Danish Maritime Authority gives approval to innovative new survival craft

With four independent electric engines at its corners, each Survival Craft is highly manoeuvrable.
With four independent electric engines at its corners, each Survival Craft is highly manoeuvrable.

The Danish Maritime Authority (DMA) has officially approved the LifeCraft Survival Craft by Viking as a Novel Life-Saving Appliance.

The device now meets the requirements for replacing conventional lifeboats on passenger ships and advancing progress toward greater safety in large-scale ship evacuation emergencies.

The approval, awarded on March 8, 2019, is the culmination of a long development and approval process including heavy weather trials in November 2018. Viking claims that the DMA approval marks the first time a truly ‘Novel’ Lifesaving Appliance (LSA) has been approved anywhere in the world.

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Prior to the Viking LifeCraft Survival Craft approval, maritime safety products and systems that have achieved Novel Life-Saving Appliance approvals have been adaptations or variations of conventional life-saving appliances. Viking LifeCraft System, on the other hand, is an entirely novel and innovative concept.

The solution comprises two main elements: four inflatable Viking LifeCraft survival craft, each with a capacity of 203 persons, giving 812 in total, and a fully self-contained stowage and launching appliance either placed on deck or built into the ship’s side.

With four independent electric engines at its corners, each Survival Craft is highly manoeuvrable. Viking says that its ability to rapidly turn 360 degrees on the spot is unmatched by conventional motor-propelled survival craft, and is a critical feature for safely clearing a ship’s side in an emergency evacuation.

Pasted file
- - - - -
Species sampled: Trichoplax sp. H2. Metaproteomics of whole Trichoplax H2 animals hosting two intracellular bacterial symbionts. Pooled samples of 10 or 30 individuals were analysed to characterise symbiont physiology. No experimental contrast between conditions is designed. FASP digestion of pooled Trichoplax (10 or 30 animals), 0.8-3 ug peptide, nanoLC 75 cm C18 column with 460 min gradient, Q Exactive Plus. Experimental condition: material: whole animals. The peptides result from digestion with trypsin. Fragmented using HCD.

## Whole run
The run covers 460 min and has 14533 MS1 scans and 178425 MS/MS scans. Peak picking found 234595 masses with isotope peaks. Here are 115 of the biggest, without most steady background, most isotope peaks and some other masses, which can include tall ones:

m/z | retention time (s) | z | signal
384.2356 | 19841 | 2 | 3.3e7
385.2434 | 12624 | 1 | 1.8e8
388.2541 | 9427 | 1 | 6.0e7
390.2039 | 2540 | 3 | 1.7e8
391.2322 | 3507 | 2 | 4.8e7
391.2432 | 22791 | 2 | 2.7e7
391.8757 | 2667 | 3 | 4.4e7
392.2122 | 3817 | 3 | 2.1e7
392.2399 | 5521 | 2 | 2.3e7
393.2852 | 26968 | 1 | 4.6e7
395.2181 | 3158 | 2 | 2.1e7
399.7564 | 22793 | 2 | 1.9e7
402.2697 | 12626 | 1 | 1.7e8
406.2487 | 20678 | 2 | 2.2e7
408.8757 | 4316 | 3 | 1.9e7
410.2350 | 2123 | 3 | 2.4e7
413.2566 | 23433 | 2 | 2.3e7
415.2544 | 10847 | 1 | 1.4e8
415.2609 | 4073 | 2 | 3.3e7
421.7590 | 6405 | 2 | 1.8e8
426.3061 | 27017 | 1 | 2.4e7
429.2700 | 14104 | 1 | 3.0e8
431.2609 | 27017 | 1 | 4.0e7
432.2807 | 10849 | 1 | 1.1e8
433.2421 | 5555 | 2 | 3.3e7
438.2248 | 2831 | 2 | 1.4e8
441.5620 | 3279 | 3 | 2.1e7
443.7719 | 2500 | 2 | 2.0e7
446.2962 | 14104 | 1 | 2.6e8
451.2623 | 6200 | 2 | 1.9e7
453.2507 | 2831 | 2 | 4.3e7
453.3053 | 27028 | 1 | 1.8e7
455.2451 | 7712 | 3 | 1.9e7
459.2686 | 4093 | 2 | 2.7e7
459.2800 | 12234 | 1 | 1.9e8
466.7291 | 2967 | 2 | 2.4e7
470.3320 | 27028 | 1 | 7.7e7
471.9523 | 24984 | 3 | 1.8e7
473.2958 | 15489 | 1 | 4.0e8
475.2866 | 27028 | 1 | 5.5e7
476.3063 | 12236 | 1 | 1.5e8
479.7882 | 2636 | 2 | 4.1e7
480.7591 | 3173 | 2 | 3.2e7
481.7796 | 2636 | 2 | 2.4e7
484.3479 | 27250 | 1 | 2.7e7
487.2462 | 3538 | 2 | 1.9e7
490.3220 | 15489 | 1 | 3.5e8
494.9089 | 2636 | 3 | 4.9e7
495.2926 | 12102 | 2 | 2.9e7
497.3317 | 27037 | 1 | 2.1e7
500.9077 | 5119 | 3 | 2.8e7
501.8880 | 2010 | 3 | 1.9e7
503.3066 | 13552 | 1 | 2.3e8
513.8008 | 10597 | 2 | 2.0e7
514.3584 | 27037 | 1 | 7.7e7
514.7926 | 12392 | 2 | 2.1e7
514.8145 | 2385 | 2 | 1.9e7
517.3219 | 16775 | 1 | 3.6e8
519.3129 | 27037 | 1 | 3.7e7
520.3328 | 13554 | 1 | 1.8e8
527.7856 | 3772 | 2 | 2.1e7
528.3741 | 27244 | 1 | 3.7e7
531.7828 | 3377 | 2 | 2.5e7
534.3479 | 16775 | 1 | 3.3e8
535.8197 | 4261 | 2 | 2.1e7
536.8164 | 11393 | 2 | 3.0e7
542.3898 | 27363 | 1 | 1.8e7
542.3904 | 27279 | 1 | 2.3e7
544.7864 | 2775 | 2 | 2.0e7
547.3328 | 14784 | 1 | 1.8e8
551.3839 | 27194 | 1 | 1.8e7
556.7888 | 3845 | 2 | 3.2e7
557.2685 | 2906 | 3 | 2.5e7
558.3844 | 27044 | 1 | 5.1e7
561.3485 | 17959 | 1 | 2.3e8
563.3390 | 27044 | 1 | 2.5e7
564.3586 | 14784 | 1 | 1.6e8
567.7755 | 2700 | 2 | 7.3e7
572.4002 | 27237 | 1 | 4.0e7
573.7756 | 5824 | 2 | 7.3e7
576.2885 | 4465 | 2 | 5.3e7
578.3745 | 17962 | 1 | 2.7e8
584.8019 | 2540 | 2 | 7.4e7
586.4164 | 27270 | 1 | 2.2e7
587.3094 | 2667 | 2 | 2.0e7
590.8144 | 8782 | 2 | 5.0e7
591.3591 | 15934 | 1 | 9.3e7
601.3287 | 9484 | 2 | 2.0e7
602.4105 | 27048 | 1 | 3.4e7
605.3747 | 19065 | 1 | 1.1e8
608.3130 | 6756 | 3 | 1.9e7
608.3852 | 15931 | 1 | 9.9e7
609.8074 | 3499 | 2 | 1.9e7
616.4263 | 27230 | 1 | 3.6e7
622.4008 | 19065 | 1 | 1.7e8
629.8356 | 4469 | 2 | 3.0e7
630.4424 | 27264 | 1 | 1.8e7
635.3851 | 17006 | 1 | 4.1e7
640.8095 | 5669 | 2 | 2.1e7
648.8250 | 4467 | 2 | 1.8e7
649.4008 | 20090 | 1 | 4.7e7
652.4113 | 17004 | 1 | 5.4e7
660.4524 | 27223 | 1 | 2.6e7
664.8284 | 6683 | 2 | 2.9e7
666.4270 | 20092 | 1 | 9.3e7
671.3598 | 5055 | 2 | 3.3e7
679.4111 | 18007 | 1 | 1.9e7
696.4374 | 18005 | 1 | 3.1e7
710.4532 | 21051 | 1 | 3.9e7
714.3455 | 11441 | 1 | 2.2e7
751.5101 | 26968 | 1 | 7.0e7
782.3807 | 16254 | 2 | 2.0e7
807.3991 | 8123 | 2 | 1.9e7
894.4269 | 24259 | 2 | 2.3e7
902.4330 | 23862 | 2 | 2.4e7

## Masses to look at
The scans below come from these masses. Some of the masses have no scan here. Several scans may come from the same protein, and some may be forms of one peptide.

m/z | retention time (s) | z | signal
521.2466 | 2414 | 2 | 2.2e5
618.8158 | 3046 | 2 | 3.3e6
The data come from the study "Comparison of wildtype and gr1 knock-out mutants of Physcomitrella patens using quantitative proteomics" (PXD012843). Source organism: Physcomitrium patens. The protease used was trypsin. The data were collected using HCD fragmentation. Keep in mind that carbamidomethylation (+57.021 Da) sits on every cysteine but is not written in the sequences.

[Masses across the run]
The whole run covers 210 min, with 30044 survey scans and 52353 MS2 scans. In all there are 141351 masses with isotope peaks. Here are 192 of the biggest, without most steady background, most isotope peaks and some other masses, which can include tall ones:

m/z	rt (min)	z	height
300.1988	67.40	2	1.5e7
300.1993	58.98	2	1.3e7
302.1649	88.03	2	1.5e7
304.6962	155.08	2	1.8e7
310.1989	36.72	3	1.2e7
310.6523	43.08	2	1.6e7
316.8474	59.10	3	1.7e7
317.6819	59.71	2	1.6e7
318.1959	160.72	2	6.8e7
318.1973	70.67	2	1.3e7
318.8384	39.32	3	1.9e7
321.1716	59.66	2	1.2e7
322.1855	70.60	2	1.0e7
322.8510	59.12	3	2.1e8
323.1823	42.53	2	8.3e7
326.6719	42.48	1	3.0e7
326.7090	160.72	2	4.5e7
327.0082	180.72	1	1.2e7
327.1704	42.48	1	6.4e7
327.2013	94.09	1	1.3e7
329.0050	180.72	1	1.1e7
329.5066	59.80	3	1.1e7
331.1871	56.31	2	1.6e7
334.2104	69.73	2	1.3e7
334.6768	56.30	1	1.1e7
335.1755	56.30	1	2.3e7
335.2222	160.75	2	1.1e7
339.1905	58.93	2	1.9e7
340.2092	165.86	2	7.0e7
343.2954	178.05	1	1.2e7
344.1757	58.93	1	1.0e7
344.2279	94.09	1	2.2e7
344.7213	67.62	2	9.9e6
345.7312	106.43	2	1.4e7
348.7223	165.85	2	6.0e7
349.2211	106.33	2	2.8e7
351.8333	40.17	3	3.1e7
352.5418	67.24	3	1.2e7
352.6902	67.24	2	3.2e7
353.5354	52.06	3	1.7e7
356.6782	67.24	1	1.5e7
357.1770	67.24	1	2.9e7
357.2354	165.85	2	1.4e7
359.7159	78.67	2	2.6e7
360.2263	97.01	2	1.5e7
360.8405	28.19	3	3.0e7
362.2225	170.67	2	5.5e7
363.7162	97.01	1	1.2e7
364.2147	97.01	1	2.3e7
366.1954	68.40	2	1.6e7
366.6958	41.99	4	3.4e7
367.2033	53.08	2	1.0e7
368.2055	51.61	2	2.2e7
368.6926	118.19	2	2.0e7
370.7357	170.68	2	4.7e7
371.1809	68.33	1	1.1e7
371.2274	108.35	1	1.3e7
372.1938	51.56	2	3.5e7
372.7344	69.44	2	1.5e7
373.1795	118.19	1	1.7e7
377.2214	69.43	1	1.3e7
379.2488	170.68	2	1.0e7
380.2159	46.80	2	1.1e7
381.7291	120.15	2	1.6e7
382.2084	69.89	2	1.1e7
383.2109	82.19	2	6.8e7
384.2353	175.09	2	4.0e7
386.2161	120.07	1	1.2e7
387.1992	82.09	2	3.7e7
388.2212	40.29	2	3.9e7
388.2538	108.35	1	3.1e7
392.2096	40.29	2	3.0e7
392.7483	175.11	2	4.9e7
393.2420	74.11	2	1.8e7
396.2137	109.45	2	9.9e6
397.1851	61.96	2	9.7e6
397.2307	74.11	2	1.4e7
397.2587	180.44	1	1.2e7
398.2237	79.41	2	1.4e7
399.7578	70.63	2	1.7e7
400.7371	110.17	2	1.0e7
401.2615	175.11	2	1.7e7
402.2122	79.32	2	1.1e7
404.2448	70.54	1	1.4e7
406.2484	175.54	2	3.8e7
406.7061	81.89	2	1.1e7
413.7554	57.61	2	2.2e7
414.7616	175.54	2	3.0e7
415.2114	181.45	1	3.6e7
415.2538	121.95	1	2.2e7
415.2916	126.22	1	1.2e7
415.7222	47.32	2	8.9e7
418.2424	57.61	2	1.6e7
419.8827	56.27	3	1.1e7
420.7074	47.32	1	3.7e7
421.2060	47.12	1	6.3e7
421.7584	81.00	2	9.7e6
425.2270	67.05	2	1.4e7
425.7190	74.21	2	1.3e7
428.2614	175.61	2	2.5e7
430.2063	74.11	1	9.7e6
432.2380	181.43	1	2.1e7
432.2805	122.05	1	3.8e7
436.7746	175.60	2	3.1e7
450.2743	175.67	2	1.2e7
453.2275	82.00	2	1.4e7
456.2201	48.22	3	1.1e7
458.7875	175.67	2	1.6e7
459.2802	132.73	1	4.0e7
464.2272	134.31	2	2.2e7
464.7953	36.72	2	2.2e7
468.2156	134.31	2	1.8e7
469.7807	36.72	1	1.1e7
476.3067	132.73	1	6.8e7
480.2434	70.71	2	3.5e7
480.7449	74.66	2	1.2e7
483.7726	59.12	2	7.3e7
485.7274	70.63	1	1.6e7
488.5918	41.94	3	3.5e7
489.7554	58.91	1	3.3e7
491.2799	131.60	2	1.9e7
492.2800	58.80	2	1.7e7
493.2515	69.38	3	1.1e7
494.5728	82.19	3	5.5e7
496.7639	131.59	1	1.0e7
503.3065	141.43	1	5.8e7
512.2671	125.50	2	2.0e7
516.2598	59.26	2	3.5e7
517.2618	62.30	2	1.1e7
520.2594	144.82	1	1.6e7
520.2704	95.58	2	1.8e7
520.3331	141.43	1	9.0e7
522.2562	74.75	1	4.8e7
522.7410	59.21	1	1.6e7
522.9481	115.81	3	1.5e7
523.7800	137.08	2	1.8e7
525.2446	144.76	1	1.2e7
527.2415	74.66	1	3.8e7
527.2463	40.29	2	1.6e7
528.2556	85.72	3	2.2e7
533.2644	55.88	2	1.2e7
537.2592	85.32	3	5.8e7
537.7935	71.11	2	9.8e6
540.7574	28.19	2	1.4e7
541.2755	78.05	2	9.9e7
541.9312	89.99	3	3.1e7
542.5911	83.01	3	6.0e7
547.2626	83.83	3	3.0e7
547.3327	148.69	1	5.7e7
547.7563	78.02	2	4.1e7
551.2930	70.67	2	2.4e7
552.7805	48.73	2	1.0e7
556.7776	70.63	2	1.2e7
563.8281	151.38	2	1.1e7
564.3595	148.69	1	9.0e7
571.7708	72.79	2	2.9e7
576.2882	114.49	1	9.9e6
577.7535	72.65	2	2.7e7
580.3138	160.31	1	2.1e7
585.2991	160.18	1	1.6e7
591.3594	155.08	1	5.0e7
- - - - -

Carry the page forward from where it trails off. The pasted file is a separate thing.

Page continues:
The Danish Maritime Authority Senior Ship Surveyor, Kasper Raunskov Rasmussen, sees the Survival Craft’s approval as solid proof that Danish-based maritime companies have innovative contributions to make across a wide range of aspects, not the least of which are safety and sustainability.

“The Danish Maritime Authority has been engaged in the approval of the LifeCraft since the very beginning, and we have been in close contact with Viking and all involved parties throughout the entire approval process.

We have, in particular, worked at ensuring the required and sufficient safety level and also overseen the fulfillment of the approval process for a novel life-saving appliance. However, it isn’t just the result of many years of work,” he says.

“It’s also evidence of a particular mindset of innovation in Denmark as a major seafaring nation. Viking has made a significant investment that will pay off, not just for its business, but surely for the safety of passengers and crew on some of the largest ships around the world.”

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